in this country is produced from corn starch, these advanced biofuels
can replace gasoline on a gallon-for-gallon basis, and they can be used
in today’s engines and infrastructures. The biggest roadblock to an
advanced biofuels highway is bringing the cost of producing these fuels
down so that they are economically competitive.

Unlike the simple sugars in corn grain, the cellulose and
hemicellulose in plant biomass are difficult to extract in part because
they are embedded in a tough woody material called lignin. Once
extracted, these complex sugars must first be converted or hydrolyzed
into simple sugars and then synthesized into fuels. At JBEI, a DOE
Bioenergy Research Center led by Berkeley Lab, one approach has been to
pre-treat the biomass with an ionic liquid (molten salt) to dissolve it,
then engineer a single microorganism that can both digest the dissolved
biomass and produce hydrocarbons that have the properties of
petrochemical fuels.

“Our goal has been to put as much chemistry as we can into microbes,”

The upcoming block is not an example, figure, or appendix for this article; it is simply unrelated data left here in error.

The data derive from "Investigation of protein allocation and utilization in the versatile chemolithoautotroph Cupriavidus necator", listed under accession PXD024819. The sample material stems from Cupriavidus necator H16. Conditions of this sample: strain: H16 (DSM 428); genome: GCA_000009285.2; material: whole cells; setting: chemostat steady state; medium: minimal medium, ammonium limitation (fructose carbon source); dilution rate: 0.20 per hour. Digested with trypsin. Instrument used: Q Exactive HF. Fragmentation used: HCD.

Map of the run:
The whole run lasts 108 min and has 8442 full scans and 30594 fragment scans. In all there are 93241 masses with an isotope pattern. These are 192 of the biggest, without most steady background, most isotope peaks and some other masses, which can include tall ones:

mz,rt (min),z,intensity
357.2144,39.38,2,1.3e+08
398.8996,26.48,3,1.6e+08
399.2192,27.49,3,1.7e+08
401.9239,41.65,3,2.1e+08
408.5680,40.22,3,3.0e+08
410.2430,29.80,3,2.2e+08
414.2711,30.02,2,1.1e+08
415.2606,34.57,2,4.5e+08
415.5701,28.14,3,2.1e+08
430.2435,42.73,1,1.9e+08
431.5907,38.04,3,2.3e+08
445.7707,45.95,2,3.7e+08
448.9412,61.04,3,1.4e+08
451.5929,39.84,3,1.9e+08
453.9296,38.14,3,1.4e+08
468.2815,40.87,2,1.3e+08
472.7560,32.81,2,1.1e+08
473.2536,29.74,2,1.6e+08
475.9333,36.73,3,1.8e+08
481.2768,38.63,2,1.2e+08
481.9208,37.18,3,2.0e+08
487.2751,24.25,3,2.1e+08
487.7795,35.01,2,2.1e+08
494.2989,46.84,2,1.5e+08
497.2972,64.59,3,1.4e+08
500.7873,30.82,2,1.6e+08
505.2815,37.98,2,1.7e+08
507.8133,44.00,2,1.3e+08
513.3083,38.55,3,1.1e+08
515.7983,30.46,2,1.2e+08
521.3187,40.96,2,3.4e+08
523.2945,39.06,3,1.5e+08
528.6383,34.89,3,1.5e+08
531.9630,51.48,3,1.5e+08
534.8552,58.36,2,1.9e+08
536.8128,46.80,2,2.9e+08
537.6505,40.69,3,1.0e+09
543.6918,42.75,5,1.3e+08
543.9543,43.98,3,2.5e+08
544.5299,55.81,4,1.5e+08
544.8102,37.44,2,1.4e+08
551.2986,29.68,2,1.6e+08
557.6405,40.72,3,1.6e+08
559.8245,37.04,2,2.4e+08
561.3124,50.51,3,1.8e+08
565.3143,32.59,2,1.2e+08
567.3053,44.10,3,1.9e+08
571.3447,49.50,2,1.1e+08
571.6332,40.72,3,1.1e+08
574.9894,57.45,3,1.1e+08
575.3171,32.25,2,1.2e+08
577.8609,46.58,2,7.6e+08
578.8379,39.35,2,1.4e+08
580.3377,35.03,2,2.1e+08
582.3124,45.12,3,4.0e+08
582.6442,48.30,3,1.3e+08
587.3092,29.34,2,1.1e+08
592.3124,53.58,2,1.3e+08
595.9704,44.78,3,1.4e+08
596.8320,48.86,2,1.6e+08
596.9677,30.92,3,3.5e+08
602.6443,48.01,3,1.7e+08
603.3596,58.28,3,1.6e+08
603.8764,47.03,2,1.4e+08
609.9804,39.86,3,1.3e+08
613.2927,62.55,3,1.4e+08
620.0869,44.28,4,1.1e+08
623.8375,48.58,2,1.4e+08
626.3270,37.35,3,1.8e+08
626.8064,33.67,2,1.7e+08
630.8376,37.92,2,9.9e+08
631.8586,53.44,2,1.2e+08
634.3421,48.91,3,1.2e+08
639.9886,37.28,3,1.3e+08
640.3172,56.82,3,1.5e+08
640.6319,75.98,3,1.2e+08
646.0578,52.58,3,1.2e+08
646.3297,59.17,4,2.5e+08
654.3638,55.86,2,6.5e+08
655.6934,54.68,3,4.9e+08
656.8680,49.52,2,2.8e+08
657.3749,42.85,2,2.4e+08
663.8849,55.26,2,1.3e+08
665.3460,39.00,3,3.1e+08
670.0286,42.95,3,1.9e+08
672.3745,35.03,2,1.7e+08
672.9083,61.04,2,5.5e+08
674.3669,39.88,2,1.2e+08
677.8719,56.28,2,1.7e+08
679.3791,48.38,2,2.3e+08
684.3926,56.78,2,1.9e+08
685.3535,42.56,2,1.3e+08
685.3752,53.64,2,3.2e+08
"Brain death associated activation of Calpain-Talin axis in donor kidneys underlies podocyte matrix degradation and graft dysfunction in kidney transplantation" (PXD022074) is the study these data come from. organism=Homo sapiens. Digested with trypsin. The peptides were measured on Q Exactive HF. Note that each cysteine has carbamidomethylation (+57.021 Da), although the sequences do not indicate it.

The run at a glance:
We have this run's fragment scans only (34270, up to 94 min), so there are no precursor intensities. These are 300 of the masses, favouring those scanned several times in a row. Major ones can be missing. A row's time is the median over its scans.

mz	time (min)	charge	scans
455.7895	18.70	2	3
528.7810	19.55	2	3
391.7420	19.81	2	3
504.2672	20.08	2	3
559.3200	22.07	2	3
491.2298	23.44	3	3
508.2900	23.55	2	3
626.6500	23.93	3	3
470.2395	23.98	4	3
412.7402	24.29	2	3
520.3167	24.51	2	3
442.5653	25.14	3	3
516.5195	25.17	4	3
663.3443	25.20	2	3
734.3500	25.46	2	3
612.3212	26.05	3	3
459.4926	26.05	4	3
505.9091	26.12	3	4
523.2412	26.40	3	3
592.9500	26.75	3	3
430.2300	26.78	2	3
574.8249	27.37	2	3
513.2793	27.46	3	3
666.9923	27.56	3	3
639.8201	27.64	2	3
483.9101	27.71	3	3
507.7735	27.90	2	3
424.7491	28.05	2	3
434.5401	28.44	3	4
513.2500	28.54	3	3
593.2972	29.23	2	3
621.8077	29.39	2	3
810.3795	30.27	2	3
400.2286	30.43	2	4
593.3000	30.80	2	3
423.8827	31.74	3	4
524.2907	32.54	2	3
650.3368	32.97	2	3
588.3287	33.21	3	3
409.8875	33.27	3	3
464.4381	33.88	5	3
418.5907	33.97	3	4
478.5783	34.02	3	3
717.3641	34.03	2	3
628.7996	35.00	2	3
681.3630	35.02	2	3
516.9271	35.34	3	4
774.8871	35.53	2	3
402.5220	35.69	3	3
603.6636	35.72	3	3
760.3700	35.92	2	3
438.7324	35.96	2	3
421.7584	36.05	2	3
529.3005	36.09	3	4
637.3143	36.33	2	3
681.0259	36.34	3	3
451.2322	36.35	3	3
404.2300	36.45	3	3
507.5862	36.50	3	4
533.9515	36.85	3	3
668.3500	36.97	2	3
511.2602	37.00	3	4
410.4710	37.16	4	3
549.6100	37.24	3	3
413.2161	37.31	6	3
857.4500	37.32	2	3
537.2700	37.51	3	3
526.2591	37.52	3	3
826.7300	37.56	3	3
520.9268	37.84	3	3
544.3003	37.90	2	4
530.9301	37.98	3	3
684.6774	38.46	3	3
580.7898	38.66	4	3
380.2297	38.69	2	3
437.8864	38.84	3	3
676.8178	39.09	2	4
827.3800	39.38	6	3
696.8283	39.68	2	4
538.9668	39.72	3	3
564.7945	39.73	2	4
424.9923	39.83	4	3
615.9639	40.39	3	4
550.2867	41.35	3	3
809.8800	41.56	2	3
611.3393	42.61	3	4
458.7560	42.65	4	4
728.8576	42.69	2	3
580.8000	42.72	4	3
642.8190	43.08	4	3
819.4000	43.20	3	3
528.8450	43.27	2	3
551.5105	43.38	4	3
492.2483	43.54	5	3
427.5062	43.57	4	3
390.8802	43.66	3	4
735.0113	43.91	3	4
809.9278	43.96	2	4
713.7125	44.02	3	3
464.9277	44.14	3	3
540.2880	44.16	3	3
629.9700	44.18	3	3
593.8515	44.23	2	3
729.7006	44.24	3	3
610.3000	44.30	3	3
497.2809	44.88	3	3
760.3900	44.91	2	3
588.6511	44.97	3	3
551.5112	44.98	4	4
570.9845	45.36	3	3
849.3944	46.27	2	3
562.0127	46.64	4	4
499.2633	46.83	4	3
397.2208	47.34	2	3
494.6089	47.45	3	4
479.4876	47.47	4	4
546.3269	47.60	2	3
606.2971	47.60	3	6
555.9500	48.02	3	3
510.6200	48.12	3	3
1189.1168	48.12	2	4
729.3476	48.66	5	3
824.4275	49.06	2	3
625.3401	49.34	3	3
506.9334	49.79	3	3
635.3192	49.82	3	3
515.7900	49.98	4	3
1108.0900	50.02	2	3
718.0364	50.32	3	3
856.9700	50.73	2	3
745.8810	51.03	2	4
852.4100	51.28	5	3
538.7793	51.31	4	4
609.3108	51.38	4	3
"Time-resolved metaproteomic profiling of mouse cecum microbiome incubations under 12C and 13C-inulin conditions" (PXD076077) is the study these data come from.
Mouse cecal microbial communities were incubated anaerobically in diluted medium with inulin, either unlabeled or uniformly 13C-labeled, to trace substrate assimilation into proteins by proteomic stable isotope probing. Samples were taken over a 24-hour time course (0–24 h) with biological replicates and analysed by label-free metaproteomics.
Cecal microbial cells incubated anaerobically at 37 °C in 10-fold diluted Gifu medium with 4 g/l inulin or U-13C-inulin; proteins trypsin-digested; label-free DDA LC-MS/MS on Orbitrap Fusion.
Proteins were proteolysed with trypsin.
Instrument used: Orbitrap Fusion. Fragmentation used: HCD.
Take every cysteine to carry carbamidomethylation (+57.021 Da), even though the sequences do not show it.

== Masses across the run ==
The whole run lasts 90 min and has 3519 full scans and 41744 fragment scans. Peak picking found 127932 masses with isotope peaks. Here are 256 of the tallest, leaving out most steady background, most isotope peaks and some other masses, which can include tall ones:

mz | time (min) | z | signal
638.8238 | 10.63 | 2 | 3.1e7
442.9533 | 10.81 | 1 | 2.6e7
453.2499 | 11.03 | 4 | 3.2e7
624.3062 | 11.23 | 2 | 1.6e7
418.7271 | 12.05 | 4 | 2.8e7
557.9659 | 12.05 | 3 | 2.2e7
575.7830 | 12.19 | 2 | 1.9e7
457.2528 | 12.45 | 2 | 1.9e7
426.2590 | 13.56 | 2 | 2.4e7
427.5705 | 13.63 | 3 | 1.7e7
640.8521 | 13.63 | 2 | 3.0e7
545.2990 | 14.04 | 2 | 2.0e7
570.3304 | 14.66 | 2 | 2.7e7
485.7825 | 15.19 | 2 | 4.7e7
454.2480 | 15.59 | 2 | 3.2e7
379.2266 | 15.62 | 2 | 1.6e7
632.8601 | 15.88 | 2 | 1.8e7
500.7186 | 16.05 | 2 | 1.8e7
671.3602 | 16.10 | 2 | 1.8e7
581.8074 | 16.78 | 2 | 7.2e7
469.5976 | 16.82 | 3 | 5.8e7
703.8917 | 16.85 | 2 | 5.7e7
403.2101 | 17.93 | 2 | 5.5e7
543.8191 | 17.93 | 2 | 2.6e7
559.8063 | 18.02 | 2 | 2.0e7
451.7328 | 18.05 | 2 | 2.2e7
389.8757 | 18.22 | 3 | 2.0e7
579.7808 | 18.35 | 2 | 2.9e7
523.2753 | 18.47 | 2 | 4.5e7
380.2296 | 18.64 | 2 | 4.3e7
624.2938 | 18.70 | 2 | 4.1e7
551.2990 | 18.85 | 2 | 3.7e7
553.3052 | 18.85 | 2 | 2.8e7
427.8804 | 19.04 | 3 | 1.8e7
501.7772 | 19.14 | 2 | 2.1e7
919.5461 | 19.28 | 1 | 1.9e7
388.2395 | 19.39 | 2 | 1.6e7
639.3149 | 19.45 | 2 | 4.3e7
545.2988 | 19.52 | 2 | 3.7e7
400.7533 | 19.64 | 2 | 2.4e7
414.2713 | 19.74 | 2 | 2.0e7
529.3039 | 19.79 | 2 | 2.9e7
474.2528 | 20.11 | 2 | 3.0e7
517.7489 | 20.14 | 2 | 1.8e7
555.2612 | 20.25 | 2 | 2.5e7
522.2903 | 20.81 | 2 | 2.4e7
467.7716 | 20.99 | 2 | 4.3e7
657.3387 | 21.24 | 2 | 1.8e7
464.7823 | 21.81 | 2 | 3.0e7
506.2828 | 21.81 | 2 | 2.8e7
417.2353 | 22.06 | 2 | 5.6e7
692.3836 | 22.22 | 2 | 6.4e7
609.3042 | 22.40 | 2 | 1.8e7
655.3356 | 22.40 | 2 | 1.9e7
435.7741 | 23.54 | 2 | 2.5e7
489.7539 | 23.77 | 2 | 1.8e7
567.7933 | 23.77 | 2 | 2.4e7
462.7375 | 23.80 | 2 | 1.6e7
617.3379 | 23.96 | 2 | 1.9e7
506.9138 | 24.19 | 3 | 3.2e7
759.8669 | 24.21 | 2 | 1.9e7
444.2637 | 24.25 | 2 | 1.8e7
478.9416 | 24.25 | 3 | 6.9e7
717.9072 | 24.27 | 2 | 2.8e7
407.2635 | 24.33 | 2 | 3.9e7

Keasling says. “For advanced biofuels this requires a microbe with
pathways for hydrocarbon production and the biomass-degrading capacity
to secrete enzymes that efficiently hydrolyze cellulose and
hemicellulose. We’ve now been able to engineer strains of Escherichia
that can utilize both the cellulose and hemicellulose fractions of
switchgrass that’s been pre-treated with ionic liquids.”

E. coli bacteria normally cannot grow on switchgrass, but JBEI
researchers engineered strains of the bacteria to express several
enzymes that enable them to digest cellulose and hemicellulose and use
one or the other for growth. These cellulolytic and hemicellulolytic
strains of E. coli, which can be combined as co-cultures on a sample of
switchgrass, were further engineered with three metabolic pathways that
enabled the E. coli to produce fuel substitute or precursor molecules